I have always liked to write.  Maybe I like to write because my dad was a great letter writer.  For years I went to Girl Scout camp, Camp Giscowheco outside of Wheeeling, W. Va. each summer.  Camp started on Saturday afternoon.  I was always the only girl to get a letter or two that very first Monday and nearly every day thereafter, because Dad would start writing to me on the Thursday or Friday before I ever left home!  Is it any wonder that I never got homesick?

One of my fellow teachers at Brooke High School (Candy Owens) brought the National Writing Project to our faculty in 1992.  For six weeks that summer our group wrote and edited and rewrote and published, and it was wonderful.

I had a bit of a shock when I married Richard in 1995 and moved to San Jose, California.  In the little, West Virginia town where I’d lived for decades, I knew tons of people.  I had taught swimming classes to numerous children and adults while in high school and college.  I’d taught for over twenty years and was now teaching the children of former students.  I’d run a summer stock theatre for years, and I’d directed tons of plays with lots of local actors, and I’d greeted lots of audiences.  There was no such thing as a “quick trip to the grocery store.”  I always ran into present students, parents, actors, scene painters, formers students, fellow teachers, fellow church members, local business people who supported the theatre.  There were always several conversations.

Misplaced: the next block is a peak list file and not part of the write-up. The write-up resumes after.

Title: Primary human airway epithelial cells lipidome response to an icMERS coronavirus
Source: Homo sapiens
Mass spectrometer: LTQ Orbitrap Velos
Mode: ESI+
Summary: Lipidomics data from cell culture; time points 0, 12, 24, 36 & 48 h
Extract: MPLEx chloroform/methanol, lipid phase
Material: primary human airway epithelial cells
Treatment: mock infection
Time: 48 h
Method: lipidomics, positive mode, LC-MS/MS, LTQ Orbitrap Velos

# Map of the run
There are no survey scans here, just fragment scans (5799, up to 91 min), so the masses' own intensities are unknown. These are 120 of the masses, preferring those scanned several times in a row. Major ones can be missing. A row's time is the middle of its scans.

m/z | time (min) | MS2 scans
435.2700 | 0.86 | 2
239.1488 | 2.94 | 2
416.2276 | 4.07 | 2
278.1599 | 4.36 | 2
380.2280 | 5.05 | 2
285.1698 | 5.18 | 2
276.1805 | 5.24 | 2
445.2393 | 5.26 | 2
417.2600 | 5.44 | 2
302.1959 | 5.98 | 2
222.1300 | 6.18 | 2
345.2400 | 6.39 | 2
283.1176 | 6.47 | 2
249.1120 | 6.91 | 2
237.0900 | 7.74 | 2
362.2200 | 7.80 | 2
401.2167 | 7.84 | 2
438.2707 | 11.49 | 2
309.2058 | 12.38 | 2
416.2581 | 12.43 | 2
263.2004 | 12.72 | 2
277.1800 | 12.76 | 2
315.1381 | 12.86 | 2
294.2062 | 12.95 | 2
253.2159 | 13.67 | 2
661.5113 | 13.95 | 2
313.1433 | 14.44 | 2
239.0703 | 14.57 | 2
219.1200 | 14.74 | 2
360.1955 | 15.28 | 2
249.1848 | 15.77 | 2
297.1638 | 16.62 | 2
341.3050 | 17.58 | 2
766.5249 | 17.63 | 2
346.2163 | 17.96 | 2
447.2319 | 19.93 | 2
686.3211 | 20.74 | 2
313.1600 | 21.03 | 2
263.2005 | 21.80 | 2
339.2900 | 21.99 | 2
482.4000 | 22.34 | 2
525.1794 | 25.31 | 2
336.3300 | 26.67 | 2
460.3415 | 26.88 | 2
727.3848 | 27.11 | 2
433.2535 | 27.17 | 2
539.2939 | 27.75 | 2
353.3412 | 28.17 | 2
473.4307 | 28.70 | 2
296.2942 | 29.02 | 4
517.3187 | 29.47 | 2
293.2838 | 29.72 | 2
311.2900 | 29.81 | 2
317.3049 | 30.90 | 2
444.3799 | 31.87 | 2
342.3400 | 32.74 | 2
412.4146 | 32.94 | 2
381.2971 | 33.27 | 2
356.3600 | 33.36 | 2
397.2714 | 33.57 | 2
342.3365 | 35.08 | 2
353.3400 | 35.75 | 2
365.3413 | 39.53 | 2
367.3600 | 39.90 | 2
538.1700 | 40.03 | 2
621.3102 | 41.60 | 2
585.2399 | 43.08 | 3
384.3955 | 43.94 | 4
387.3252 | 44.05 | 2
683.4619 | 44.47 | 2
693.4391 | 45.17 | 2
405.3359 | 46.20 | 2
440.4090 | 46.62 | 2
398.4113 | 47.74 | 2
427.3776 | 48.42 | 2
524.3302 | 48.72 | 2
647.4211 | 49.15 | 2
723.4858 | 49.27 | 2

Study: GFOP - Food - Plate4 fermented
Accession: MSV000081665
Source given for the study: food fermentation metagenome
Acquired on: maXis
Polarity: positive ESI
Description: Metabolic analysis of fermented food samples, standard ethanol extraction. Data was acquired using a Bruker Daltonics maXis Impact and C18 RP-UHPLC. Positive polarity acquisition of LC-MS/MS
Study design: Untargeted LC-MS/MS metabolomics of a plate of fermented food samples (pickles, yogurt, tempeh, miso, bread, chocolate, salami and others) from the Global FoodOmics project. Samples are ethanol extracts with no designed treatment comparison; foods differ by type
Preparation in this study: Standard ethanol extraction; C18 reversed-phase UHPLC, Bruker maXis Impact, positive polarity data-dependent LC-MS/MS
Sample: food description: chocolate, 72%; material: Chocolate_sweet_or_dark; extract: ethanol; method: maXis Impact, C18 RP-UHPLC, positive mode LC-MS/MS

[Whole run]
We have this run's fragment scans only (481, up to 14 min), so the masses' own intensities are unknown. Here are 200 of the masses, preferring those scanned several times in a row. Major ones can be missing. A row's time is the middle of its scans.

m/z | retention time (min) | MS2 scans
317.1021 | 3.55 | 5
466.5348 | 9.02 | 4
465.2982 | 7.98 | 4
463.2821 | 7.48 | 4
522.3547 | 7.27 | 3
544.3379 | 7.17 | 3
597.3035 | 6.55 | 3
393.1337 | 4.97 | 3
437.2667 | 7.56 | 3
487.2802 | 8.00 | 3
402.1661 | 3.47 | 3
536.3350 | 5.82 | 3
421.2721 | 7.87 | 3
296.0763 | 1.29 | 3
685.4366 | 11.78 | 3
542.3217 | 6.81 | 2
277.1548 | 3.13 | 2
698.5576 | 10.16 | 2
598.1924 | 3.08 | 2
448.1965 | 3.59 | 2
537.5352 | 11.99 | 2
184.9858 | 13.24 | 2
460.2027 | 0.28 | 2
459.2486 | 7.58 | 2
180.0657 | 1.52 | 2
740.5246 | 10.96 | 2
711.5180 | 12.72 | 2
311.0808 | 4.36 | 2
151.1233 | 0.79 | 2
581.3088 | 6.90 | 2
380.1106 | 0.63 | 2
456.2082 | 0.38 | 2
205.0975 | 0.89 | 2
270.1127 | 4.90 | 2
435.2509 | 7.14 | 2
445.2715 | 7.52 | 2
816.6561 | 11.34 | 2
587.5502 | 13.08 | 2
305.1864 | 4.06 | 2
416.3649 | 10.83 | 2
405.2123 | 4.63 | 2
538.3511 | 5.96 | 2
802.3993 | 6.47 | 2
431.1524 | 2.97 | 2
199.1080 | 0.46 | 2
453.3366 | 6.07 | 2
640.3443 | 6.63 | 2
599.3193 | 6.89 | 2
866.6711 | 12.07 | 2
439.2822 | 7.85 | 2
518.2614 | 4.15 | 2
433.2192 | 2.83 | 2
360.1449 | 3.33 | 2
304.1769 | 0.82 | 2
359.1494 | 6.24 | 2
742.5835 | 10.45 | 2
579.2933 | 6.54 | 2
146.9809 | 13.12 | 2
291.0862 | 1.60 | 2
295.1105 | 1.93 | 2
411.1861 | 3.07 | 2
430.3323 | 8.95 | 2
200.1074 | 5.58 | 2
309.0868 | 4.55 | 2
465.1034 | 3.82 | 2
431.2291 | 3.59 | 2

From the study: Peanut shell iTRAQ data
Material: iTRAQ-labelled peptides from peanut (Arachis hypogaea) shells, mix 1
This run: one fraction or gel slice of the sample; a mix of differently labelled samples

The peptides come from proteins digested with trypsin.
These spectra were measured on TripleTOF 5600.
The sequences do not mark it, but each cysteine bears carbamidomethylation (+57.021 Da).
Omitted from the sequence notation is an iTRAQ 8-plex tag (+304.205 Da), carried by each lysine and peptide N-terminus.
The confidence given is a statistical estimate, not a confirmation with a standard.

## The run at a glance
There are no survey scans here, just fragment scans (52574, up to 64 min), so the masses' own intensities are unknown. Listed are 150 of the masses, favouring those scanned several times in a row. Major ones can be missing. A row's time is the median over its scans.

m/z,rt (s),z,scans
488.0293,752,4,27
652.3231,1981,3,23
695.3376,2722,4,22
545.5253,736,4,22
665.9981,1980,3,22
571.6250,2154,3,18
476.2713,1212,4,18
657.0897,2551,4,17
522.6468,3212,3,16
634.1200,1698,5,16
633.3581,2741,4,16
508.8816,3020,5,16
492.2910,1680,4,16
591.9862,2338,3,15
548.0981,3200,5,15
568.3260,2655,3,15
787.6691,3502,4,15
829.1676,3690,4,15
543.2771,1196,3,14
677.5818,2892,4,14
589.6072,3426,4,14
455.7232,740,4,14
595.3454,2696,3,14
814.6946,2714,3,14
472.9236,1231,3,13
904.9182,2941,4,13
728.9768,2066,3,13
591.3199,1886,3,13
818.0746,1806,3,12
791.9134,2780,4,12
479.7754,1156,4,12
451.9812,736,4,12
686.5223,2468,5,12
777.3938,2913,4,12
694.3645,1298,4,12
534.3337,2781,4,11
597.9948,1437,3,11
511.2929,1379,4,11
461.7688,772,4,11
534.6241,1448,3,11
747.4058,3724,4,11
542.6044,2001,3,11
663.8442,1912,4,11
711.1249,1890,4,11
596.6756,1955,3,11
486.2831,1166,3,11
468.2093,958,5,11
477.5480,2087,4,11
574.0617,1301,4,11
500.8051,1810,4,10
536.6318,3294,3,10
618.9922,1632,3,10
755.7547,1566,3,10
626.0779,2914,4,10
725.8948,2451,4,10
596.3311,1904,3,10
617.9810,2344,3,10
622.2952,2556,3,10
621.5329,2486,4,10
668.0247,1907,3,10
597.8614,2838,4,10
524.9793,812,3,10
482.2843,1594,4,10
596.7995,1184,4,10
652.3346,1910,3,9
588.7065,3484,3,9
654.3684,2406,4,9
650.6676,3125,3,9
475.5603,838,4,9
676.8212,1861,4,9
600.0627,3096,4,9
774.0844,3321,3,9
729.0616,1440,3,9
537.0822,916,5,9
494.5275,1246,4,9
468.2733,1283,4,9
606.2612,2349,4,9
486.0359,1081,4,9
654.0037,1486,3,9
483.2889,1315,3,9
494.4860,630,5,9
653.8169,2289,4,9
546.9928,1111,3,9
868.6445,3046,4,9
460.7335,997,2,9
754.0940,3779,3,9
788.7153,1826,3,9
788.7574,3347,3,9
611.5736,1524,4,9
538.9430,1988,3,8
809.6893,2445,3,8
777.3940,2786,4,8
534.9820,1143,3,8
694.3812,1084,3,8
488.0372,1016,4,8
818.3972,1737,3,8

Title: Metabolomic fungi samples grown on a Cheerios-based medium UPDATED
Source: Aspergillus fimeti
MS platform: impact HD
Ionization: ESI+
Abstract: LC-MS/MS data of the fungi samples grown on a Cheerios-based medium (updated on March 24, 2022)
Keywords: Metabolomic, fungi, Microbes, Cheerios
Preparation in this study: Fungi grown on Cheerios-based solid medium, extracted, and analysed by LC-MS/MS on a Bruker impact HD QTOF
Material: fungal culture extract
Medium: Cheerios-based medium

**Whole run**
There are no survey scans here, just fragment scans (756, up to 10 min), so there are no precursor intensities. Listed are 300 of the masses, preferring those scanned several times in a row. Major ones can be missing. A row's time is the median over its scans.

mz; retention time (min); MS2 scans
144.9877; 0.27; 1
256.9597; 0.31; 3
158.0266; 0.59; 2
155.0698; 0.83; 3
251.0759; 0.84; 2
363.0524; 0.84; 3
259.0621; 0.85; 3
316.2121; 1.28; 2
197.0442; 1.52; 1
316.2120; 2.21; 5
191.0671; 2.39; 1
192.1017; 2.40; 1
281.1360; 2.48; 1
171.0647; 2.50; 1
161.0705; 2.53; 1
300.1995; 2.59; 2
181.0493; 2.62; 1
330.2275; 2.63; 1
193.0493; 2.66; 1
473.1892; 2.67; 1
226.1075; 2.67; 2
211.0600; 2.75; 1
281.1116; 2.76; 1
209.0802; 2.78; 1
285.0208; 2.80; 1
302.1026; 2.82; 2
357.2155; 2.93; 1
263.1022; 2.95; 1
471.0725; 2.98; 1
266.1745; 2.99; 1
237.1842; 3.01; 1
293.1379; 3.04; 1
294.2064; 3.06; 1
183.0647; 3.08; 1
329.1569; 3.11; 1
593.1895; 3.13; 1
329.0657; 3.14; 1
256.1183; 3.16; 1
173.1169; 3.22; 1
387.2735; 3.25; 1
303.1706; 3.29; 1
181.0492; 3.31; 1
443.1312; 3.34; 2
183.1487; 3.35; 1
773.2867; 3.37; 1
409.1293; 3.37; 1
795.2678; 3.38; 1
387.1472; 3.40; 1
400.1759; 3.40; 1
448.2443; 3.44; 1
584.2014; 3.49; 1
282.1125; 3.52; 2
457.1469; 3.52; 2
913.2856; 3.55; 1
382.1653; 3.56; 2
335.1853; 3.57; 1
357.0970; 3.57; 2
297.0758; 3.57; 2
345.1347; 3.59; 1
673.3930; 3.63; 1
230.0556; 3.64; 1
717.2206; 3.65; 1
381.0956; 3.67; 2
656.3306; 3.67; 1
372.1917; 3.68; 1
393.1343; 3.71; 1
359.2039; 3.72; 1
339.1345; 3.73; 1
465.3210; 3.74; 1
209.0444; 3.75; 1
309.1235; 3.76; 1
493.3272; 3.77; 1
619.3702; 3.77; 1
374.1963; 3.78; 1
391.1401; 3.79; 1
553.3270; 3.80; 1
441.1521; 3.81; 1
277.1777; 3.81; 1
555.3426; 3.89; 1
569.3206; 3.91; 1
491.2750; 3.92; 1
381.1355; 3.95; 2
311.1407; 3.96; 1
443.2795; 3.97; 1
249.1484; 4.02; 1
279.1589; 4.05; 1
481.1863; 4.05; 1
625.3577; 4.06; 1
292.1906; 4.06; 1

In San Jose, I knew no one!  But two things happened.  Wherever I went I saw people who reminded me of someone back home.  Some people had nearly identical twins.  Others just had a walk or a mannerism or a physical feature that reminded me of someone back in West Virginia.  Second, I found myself having mental conversations with old friends or family members all the time.  I’d see something in the park that I wanted to tell Mom about, or I’d see an ad for a play that I wanted to relate to a fellow director or an actor friend.

This led me to start writing a monthly letter home.  It was more of a journal of my new life than a letter, as it always ran six to ten pages chronicling the things our newly blended family were doing and seeing in California.  I called it Ramblings, and I sent it out to forty-some friends every month for eight years!  It was a lot of writing.

For the seven years I pastored a church, my favorite thing was writing sermons. When we travel, I always keep a journal. I currently write for a local magazine, Life in Chenal, which is a lot of fun. I just like to write!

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